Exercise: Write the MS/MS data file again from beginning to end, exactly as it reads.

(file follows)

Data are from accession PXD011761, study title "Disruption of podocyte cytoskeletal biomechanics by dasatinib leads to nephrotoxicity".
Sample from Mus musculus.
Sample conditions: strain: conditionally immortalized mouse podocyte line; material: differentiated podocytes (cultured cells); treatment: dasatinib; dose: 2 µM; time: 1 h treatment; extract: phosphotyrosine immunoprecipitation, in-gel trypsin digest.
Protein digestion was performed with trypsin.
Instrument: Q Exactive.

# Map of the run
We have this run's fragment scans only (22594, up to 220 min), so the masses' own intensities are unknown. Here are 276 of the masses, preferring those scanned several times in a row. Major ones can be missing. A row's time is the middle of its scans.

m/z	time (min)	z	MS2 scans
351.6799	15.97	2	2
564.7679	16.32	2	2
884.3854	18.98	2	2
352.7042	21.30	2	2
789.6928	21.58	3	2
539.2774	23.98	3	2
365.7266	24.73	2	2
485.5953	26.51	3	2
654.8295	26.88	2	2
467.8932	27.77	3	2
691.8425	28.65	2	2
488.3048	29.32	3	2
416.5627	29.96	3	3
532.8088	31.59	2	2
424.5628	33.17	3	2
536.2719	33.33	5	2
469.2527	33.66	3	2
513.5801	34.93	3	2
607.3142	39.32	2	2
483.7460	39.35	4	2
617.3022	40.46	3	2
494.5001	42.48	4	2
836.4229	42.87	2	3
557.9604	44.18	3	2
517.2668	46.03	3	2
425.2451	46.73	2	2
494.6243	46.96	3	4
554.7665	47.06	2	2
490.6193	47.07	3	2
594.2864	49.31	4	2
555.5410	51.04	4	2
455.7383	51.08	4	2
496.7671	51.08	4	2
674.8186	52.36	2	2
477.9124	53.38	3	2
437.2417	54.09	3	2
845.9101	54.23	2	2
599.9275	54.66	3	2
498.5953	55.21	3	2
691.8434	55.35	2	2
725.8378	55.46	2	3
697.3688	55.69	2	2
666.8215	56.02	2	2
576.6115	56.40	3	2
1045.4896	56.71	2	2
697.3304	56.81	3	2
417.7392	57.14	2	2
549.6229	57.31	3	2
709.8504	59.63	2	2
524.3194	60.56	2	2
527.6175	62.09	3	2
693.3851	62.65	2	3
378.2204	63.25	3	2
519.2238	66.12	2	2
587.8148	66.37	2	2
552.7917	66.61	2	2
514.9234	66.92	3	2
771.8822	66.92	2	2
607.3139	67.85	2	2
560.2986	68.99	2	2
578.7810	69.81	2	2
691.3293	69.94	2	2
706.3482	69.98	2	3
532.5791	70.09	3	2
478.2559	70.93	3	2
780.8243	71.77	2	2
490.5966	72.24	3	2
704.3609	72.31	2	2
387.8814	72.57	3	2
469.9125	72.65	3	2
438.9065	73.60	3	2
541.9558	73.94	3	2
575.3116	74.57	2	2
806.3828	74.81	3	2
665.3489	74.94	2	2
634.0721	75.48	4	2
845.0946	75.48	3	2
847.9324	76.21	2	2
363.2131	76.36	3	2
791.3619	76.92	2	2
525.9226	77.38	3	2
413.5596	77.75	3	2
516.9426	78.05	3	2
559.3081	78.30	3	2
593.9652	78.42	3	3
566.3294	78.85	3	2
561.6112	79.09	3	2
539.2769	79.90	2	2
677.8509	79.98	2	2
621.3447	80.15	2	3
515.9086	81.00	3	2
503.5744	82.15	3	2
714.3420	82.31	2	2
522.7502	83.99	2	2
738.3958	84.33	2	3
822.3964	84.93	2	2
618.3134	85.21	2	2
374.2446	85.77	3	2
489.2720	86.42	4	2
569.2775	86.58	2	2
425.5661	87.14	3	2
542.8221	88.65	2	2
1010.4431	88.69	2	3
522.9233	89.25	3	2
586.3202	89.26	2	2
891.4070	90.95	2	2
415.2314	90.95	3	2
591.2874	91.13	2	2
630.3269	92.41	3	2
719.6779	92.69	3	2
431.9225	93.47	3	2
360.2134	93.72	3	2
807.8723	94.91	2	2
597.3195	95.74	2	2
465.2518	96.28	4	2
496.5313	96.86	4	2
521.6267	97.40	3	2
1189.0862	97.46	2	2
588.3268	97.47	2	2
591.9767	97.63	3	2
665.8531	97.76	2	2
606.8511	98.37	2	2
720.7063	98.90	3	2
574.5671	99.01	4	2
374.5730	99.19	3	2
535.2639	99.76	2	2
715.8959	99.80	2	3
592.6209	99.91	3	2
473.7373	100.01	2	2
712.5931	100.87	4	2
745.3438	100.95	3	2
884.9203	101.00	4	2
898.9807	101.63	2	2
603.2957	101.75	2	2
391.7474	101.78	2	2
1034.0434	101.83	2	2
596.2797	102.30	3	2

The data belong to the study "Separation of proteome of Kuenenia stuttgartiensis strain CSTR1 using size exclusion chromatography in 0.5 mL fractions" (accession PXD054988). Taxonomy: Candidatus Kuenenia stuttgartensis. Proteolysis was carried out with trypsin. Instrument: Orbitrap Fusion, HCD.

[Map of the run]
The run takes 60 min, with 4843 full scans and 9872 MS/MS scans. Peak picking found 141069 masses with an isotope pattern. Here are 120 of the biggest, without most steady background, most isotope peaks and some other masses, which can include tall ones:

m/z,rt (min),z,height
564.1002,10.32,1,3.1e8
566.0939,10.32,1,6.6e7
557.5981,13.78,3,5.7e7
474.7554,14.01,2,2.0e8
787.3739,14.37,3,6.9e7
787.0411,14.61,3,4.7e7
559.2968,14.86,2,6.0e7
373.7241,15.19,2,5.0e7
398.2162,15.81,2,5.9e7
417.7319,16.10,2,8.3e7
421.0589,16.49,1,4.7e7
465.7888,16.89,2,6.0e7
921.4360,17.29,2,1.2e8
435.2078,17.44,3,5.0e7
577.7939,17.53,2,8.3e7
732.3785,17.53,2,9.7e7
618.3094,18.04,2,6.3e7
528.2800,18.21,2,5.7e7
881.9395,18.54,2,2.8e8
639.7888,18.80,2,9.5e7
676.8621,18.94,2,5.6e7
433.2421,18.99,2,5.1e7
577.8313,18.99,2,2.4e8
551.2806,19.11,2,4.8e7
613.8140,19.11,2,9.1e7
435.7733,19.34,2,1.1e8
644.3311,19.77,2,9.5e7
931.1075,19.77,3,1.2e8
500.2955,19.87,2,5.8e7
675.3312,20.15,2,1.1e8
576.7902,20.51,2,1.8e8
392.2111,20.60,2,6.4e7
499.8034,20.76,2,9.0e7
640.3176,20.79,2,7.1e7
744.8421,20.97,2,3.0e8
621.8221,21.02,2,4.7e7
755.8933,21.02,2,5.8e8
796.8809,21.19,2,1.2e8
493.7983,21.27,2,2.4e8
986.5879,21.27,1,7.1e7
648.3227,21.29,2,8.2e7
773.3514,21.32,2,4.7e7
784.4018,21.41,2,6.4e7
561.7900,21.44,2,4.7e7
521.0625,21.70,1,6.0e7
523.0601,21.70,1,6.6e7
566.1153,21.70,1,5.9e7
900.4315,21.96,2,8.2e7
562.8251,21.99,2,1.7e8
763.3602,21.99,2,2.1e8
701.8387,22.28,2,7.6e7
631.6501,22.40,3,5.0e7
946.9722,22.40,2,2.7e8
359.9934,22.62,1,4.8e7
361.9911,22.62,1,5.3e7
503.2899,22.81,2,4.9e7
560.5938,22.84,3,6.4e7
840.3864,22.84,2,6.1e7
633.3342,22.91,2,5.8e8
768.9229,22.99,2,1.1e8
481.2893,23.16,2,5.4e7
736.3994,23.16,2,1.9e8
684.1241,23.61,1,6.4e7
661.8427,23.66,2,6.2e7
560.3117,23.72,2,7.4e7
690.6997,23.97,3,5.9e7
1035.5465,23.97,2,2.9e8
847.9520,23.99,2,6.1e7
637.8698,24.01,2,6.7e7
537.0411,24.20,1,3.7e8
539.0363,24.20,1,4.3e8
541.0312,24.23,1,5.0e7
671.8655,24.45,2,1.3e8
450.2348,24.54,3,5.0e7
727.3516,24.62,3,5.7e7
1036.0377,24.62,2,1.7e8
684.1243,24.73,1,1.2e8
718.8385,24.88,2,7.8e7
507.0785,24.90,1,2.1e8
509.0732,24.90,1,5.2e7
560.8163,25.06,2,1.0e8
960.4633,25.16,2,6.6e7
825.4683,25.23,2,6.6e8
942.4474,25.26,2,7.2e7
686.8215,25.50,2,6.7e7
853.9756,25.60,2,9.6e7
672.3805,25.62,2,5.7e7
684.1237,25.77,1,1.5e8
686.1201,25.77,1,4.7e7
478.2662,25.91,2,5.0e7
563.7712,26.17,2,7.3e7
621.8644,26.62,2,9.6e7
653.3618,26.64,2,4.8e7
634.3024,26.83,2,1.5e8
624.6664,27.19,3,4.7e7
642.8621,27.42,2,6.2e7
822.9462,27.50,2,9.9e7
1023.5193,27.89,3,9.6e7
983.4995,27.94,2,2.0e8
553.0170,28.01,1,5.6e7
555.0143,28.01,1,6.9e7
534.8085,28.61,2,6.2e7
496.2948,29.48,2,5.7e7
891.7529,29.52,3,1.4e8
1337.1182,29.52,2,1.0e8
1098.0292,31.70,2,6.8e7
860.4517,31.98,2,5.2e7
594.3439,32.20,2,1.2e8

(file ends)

Data are from accession PXD011761, study title "Disruption of podocyte cytoskeletal biomechanics by dasatinib leads to nephrotoxicity".
Sample from Mus musculus.
Sample conditions: strain: conditionally immortalized mouse podocyte line; material: differentiated podocytes (cultured cells); treatment: dasatinib; dose: 2 µM; time: 1 h treatment; extract: phosphotyrosine immunoprecipitation, in-gel trypsin digest.
Protein digestion was performed with trypsin.
Instrument: Q Exactive.

# Map of the run
We have this run's fragment scans only (22594, up to 220 min), so the masses' own intensities are unknown. Here are 276 of the masses, preferring those scanned several times in a row. Major ones can be missing. A row's time is the middle of its scans.

m/z	time (min)	z	MS2 scans
351.6799	15.97	2	2
564.7679	16.32	2	2
884.3854	18.98	2	2
352.7042	21.30	2	2
789.6928	21.58	3	2
539.2774	23.98	3	2
365.7266	24.73	2	2
485.5953	26.51	3	2
654.8295	26.88	2	2
467.8932	27.77	3	2
691.8425	28.65	2	2
488.3048	29.32	3	2
416.5627	29.96	3	3
532.8088	31.59	2	2
424.5628	33.17	3	2
536.2719	33.33	5	2
469.2527	33.66	3	2
513.5801	34.93	3	2
607.3142	39.32	2	2
483.7460	39.35	4	2
617.3022	40.46	3	2
494.5001	42.48	4	2
836.4229	42.87	2	3
557.9604	44.18	3	2
517.2668	46.03	3	2
425.2451	46.73	2	2
494.6243	46.96	3	4
554.7665	47.06	2	2
490.6193	47.07	3	2
594.2864	49.31	4	2
555.5410	51.04	4	2
455.7383	51.08	4	2
496.7671	51.08	4	2
674.8186	52.36	2	2
477.9124	53.38	3	2
437.2417	54.09	3	2
845.9101	54.23	2	2
599.9275	54.66	3	2
498.5953	55.21	3	2
691.8434	55.35	2	2
725.8378	55.46	2	3
697.3688	55.69	2	2
666.8215	56.02	2	2
576.6115	56.40	3	2
1045.4896	56.71	2	2
697.3304	56.81	3	2
417.7392	57.14	2	2
549.6229	57.31	3	2
709.8504	59.63	2	2
524.3194	60.56	2	2
527.6175	62.09	3	2
693.3851	62.65	2	3
378.2204	63.25	3	2
519.2238	66.12	2	2
587.8148	66.37	2	2
552.7917	66.61	2	2
514.9234	66.92	3	2
771.8822	66.92	2	2
607.3139	67.85	2	2
560.2986	68.99	2	2
578.7810	69.81	2	2
691.3293	69.94	2	2
706.3482	69.98	2	3
532.5791	70.09	3	2
478.2559	70.93	3	2
780.8243	71.77	2	2
490.5966	72.24	3	2
704.3609	72.31	2	2
387.8814	72.57	3	2
469.9125	72.65	3	2
438.9065	73.60	3	2
541.9558	73.94	3	2
575.3116	74.57	2	2
806.3828	74.81	3	2
665.3489	74.94	2	2
634.0721	75.48	4	2
845.0946	75.48	3	2
847.9324	76.21	2	2
363.2131	76.36	3	2
791.3619	76.92	2	2
525.9226	77.38	3	2
413.5596	77.75	3	2
516.9426	78.05	3	2
559.3081	78.30	3	2
593.9652	78.42	3	3
566.3294	78.85	3	2
561.6112	79.09	3	2
539.2769	79.90	2	2
677.8509	79.98	2	2
621.3447	80.15	2	3
515.9086	81.00	3	2
503.5744	82.15	3	2
714.3420	82.31	2	2
522.7502	83.99	2	2
738.3958	84.33	2	3
822.3964	84.93	2	2
618.3134	85.21	2	2
374.2446	85.77	3	2
489.2720	86.42	4	2
569.2775	86.58	2	2
425.5661	87.14	3	2
542.8221	88.65	2	2
1010.4431	88.69	2	3
522.9233	89.25	3	2
586.3202	89.26	2	2
891.4070	90.95	2	2
415.2314	90.95	3	2
591.2874	91.13	2	2
630.3269	92.41	3	2
719.6779	92.69	3	2
431.9225	93.47	3	2
360.2134	93.72	3	2
807.8723	94.91	2	2
597.3195	95.74	2	2
465.2518	96.28	4	2
496.5313	96.86	4	2
521.6267	97.40	3	2
1189.0862	97.46	2	2
588.3268	97.47	2	2
591.9767	97.63	3	2
665.8531	97.76	2	2
606.8511	98.37	2	2
720.7063	98.90	3	2
574.5671	99.01	4	2
374.5730	99.19	3	2
535.2639	99.76	2	2
715.8959	99.80	2	3
592.6209	99.91	3	2
473.7373	100.01	2	2
712.5931	100.87	4	2
745.3438	100.95	3	2
884.9203	101.00	4	2
898.9807	101.63	2	2
603.2957	101.75	2	2
391.7474	101.78	2	2
1034.0434	101.83	2	2
596.2797	102.30	3	2

The data belong to the study "Separation of proteome of Kuenenia stuttgartiensis strain CSTR1 using size exclusion chromatography in 0.5 mL fractions" (accession PXD054988). Taxonomy: Candidatus Kuenenia stuttgartensis. Proteolysis was carried out with trypsin. Instrument: Orbitrap Fusion, HCD.

[Map of the run]
The run takes 60 min, with 4843 full scans and 9872 MS/MS scans. Peak picking found 141069 masses with an isotope pattern. Here are 120 of the biggest, without most steady background, most isotope peaks and some other masses, which can include tall ones:

m/z,rt (min),z,height
564.1002,10.32,1,3.1e8
566.0939,10.32,1,6.6e7
557.5981,13.78,3,5.7e7
474.7554,14.01,2,2.0e8
787.3739,14.37,3,6.9e7
787.0411,14.61,3,4.7e7
559.2968,14.86,2,6.0e7
373.7241,15.19,2,5.0e7
398.2162,15.81,2,5.9e7
417.7319,16.10,2,8.3e7
421.0589,16.49,1,4.7e7
465.7888,16.89,2,6.0e7
921.4360,17.29,2,1.2e8
435.2078,17.44,3,5.0e7
577.7939,17.53,2,8.3e7
732.3785,17.53,2,9.7e7
618.3094,18.04,2,6.3e7
528.2800,18.21,2,5.7e7
881.9395,18.54,2,2.8e8
639.7888,18.80,2,9.5e7
676.8621,18.94,2,5.6e7
433.2421,18.99,2,5.1e7
577.8313,18.99,2,2.4e8
551.2806,19.11,2,4.8e7
613.8140,19.11,2,9.1e7
435.7733,19.34,2,1.1e8
644.3311,19.77,2,9.5e7
931.1075,19.77,3,1.2e8
500.2955,19.87,2,5.8e7
675.3312,20.15,2,1.1e8
576.7902,20.51,2,1.8e8
392.2111,20.60,2,6.4e7
499.8034,20.76,2,9.0e7
640.3176,20.79,2,7.1e7
744.8421,20.97,2,3.0e8
621.8221,21.02,2,4.7e7
755.8933,21.02,2,5.8e8
796.8809,21.19,2,1.2e8
493.7983,21.27,2,2.4e8
986.5879,21.27,1,7.1e7
648.3227,21.29,2,8.2e7
773.3514,21.32,2,4.7e7
784.4018,21.41,2,6.4e7
561.7900,21.44,2,4.7e7
521.0625,21.70,1,6.0e7
523.0601,21.70,1,6.6e7
566.1153,21.70,1,5.9e7
900.4315,21.96,2,8.2e7
562.8251,21.99,2,1.7e8
763.3602,21.99,2,2.1e8
701.8387,22.28,2,7.6e7
631.6501,22.40,3,5.0e7
946.9722,22.40,2,2.7e8
359.9934,22.62,1,4.8e7
361.9911,22.62,1,5.3e7
503.2899,22.81,2,4.9e7
560.5938,22.84,3,6.4e7
840.3864,22.84,2,6.1e7
633.3342,22.91,2,5.8e8
768.9229,22.99,2,1.1e8
481.2893,23.16,2,5.4e7
736.3994,23.16,2,1.9e8
684.1241,23.61,1,6.4e7
661.8427,23.66,2,6.2e7
560.3117,23.72,2,7.4e7
690.6997,23.97,3,5.9e7
1035.5465,23.97,2,2.9e8
847.9520,23.99,2,6.1e7
637.8698,24.01,2,6.7e7
537.0411,24.20,1,3.7e8
539.0363,24.20,1,4.3e8
541.0312,24.23,1,5.0e7
671.8655,24.45,2,1.3e8
450.2348,24.54,3,5.0e7
727.3516,24.62,3,5.7e7
1036.0377,24.62,2,1.7e8
684.1243,24.73,1,1.2e8
718.8385,24.88,2,7.8e7
507.0785,24.90,1,2.1e8
509.0732,24.90,1,5.2e7
560.8163,25.06,2,1.0e8
960.4633,25.16,2,6.6e7
825.4683,25.23,2,6.6e8
942.4474,25.26,2,7.2e7
686.8215,25.50,2,6.7e7
853.9756,25.60,2,9.6e7
672.3805,25.62,2,5.7e7
684.1237,25.77,1,1.5e8
686.1201,25.77,1,4.7e7
478.2662,25.91,2,5.0e7
563.7712,26.17,2,7.3e7
621.8644,26.62,2,9.6e7
653.3618,26.64,2,4.8e7
634.3024,26.83,2,1.5e8
624.6664,27.19,3,4.7e7
642.8621,27.42,2,6.2e7
822.9462,27.50,2,9.9e7
1023.5193,27.89,3,9.6e7
983.4995,27.94,2,2.0e8
553.0170,28.01,1,5.6e7
555.0143,28.01,1,6.9e7
534.8085,28.61,2,6.2e7
496.2948,29.48,2,5.7e7
891.7529,29.52,3,1.4e8
1337.1182,29.52,2,1.0e8
1098.0292,31.70,2,6.8e7
860.4517,31.98,2,5.2e7
594.3439,32.20,2,1.2e8